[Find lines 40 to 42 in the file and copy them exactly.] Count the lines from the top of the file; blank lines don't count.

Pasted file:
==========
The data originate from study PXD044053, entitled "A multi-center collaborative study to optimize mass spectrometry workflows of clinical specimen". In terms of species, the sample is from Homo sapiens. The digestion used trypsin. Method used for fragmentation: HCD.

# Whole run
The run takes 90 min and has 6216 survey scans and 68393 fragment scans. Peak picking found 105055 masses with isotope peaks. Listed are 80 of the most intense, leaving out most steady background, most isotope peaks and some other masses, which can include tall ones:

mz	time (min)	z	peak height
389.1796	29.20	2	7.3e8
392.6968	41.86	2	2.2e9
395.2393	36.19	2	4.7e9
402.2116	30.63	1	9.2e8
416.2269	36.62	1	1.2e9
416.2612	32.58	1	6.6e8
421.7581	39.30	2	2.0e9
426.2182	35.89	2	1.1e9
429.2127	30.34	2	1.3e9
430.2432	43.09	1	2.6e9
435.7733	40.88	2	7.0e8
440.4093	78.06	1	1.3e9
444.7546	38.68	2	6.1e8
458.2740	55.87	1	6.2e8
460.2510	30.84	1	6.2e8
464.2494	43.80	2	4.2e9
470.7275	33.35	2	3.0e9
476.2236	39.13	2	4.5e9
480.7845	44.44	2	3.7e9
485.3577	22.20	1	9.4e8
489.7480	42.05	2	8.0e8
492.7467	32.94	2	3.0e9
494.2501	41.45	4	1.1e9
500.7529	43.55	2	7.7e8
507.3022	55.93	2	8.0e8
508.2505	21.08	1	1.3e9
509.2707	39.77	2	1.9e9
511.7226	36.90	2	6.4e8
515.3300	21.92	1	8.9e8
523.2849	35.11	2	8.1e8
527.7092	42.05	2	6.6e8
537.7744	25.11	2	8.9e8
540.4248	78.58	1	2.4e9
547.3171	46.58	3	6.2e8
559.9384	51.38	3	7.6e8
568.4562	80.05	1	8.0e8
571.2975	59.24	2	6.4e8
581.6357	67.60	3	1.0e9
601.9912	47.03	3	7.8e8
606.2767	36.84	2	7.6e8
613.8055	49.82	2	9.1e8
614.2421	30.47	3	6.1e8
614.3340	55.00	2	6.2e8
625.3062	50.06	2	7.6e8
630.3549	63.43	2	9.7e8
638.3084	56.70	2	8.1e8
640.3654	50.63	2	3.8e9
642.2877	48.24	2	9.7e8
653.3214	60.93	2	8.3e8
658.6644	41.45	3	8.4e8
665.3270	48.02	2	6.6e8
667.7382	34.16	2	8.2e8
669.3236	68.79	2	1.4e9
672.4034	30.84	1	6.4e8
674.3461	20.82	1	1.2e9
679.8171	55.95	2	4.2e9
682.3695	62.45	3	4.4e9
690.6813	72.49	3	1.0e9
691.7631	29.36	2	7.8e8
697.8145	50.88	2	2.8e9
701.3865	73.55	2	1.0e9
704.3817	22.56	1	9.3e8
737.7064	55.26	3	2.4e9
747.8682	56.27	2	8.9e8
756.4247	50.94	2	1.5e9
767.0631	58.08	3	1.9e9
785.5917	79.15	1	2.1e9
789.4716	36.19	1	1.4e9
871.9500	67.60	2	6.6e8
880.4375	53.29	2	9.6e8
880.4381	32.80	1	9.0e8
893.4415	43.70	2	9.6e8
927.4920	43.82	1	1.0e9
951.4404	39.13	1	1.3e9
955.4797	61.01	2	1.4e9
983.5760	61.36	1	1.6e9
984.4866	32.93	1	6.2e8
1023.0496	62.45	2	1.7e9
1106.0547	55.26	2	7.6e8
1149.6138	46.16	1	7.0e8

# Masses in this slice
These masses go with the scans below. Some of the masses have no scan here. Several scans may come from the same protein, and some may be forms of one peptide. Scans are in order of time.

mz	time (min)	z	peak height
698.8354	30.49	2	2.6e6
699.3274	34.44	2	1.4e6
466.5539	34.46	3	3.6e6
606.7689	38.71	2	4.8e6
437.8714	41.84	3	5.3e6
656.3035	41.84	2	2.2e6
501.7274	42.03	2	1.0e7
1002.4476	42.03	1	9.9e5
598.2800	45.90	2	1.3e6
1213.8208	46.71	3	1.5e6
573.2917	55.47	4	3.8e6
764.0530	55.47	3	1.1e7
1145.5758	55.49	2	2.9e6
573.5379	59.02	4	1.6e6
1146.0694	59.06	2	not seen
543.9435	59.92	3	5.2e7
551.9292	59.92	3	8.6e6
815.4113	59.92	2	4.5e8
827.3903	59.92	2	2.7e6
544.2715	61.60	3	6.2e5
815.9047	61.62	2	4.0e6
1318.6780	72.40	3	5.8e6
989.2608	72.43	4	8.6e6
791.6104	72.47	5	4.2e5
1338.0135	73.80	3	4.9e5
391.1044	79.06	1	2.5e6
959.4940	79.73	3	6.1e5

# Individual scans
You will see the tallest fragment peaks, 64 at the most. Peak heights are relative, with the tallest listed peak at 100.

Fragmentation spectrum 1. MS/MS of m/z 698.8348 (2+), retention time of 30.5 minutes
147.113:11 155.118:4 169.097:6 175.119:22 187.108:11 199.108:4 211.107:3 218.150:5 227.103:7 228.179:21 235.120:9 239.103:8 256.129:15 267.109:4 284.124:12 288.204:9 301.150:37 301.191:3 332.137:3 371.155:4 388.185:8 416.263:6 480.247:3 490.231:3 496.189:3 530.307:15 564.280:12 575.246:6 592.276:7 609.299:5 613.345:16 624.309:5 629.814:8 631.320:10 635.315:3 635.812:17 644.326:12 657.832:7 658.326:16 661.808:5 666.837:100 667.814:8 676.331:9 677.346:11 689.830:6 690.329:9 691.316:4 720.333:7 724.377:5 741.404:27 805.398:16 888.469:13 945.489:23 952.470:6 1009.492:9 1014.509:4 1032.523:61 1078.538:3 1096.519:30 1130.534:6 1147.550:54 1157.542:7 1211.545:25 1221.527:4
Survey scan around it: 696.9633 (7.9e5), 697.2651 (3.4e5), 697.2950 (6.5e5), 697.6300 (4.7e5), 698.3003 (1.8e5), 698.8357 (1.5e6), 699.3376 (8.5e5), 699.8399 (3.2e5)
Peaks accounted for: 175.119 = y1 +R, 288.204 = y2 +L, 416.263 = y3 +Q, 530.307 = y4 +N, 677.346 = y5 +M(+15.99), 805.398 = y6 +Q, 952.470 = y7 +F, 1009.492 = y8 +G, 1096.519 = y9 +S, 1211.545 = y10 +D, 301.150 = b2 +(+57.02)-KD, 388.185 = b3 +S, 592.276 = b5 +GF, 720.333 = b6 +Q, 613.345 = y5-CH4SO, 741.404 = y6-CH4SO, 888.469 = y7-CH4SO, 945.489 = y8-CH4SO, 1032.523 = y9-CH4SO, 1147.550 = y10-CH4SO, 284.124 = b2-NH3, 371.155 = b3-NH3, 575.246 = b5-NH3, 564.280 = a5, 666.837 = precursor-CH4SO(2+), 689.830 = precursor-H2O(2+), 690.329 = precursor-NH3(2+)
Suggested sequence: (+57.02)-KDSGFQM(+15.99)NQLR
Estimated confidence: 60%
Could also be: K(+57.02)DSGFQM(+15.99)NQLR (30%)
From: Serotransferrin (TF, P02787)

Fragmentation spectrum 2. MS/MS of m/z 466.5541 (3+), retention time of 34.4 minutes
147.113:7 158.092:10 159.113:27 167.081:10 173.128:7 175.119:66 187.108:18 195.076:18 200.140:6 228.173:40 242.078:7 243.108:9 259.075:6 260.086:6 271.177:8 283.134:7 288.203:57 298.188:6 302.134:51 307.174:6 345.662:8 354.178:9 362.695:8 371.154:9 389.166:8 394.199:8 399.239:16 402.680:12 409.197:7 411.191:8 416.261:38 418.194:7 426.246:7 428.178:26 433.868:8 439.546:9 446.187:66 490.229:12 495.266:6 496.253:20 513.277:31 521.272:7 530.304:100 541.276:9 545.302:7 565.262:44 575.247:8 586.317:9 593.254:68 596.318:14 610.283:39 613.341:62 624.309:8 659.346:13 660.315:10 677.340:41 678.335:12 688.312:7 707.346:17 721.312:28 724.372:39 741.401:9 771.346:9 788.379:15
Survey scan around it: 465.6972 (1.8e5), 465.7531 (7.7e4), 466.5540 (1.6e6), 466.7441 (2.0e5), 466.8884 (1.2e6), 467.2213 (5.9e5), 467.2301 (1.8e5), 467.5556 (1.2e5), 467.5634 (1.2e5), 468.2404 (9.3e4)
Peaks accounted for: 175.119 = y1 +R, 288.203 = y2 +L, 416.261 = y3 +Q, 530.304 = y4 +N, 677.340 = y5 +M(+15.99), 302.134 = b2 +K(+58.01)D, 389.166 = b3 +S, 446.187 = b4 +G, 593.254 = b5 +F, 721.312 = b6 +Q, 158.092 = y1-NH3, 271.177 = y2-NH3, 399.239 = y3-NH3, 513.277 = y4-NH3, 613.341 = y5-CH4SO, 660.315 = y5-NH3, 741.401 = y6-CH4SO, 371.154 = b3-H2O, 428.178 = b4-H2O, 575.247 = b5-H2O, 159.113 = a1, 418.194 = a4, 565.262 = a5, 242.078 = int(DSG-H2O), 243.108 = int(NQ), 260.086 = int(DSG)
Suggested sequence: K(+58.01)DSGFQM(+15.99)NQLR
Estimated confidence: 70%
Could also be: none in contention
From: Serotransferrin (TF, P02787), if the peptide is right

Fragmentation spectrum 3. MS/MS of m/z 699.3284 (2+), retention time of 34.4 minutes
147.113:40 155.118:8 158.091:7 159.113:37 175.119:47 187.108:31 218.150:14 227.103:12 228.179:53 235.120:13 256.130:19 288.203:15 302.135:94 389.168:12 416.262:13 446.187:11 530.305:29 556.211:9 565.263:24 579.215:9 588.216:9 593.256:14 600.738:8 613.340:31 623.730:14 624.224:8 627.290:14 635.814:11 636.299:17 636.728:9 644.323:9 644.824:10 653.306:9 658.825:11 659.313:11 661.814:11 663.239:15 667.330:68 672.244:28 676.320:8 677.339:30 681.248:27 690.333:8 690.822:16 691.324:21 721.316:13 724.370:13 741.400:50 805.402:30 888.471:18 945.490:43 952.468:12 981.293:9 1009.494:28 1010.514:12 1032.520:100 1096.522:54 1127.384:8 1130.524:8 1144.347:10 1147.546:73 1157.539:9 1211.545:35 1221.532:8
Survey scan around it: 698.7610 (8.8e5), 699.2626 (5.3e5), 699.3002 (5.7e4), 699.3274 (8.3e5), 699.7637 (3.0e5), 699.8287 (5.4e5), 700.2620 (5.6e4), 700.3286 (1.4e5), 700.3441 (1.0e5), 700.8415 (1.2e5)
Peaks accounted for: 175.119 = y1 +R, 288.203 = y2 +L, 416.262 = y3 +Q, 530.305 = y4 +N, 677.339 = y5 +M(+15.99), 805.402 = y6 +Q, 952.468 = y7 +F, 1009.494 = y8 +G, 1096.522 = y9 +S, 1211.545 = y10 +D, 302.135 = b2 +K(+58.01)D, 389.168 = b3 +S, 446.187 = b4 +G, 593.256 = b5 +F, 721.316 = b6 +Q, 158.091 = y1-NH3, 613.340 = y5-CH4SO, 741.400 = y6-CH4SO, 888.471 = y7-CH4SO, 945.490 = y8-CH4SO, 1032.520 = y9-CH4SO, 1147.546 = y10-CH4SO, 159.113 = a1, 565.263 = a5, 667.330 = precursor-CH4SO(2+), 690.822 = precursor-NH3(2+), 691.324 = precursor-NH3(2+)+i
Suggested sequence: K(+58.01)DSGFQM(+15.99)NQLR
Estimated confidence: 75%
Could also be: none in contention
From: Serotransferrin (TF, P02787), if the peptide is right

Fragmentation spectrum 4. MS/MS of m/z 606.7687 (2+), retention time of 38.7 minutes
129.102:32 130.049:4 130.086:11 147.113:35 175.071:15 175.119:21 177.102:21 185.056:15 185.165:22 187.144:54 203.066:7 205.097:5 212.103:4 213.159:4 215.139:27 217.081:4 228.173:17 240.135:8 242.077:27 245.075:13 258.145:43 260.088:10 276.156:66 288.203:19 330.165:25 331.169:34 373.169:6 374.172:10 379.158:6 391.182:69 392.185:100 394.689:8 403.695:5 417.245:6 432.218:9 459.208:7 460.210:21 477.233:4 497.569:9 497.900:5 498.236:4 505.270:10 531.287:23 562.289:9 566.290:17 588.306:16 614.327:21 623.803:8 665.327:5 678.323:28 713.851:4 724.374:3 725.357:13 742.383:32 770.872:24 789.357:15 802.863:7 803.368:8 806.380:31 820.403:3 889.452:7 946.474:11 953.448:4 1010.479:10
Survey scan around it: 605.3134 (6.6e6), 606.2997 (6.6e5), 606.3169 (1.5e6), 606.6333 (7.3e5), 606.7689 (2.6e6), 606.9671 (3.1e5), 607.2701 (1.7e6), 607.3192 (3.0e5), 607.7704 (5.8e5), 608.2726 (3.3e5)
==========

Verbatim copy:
568.4562	80.05	1	8.0e8
571.2975	59.24	2	6.4e8
581.6357	67.60	3	1.0e9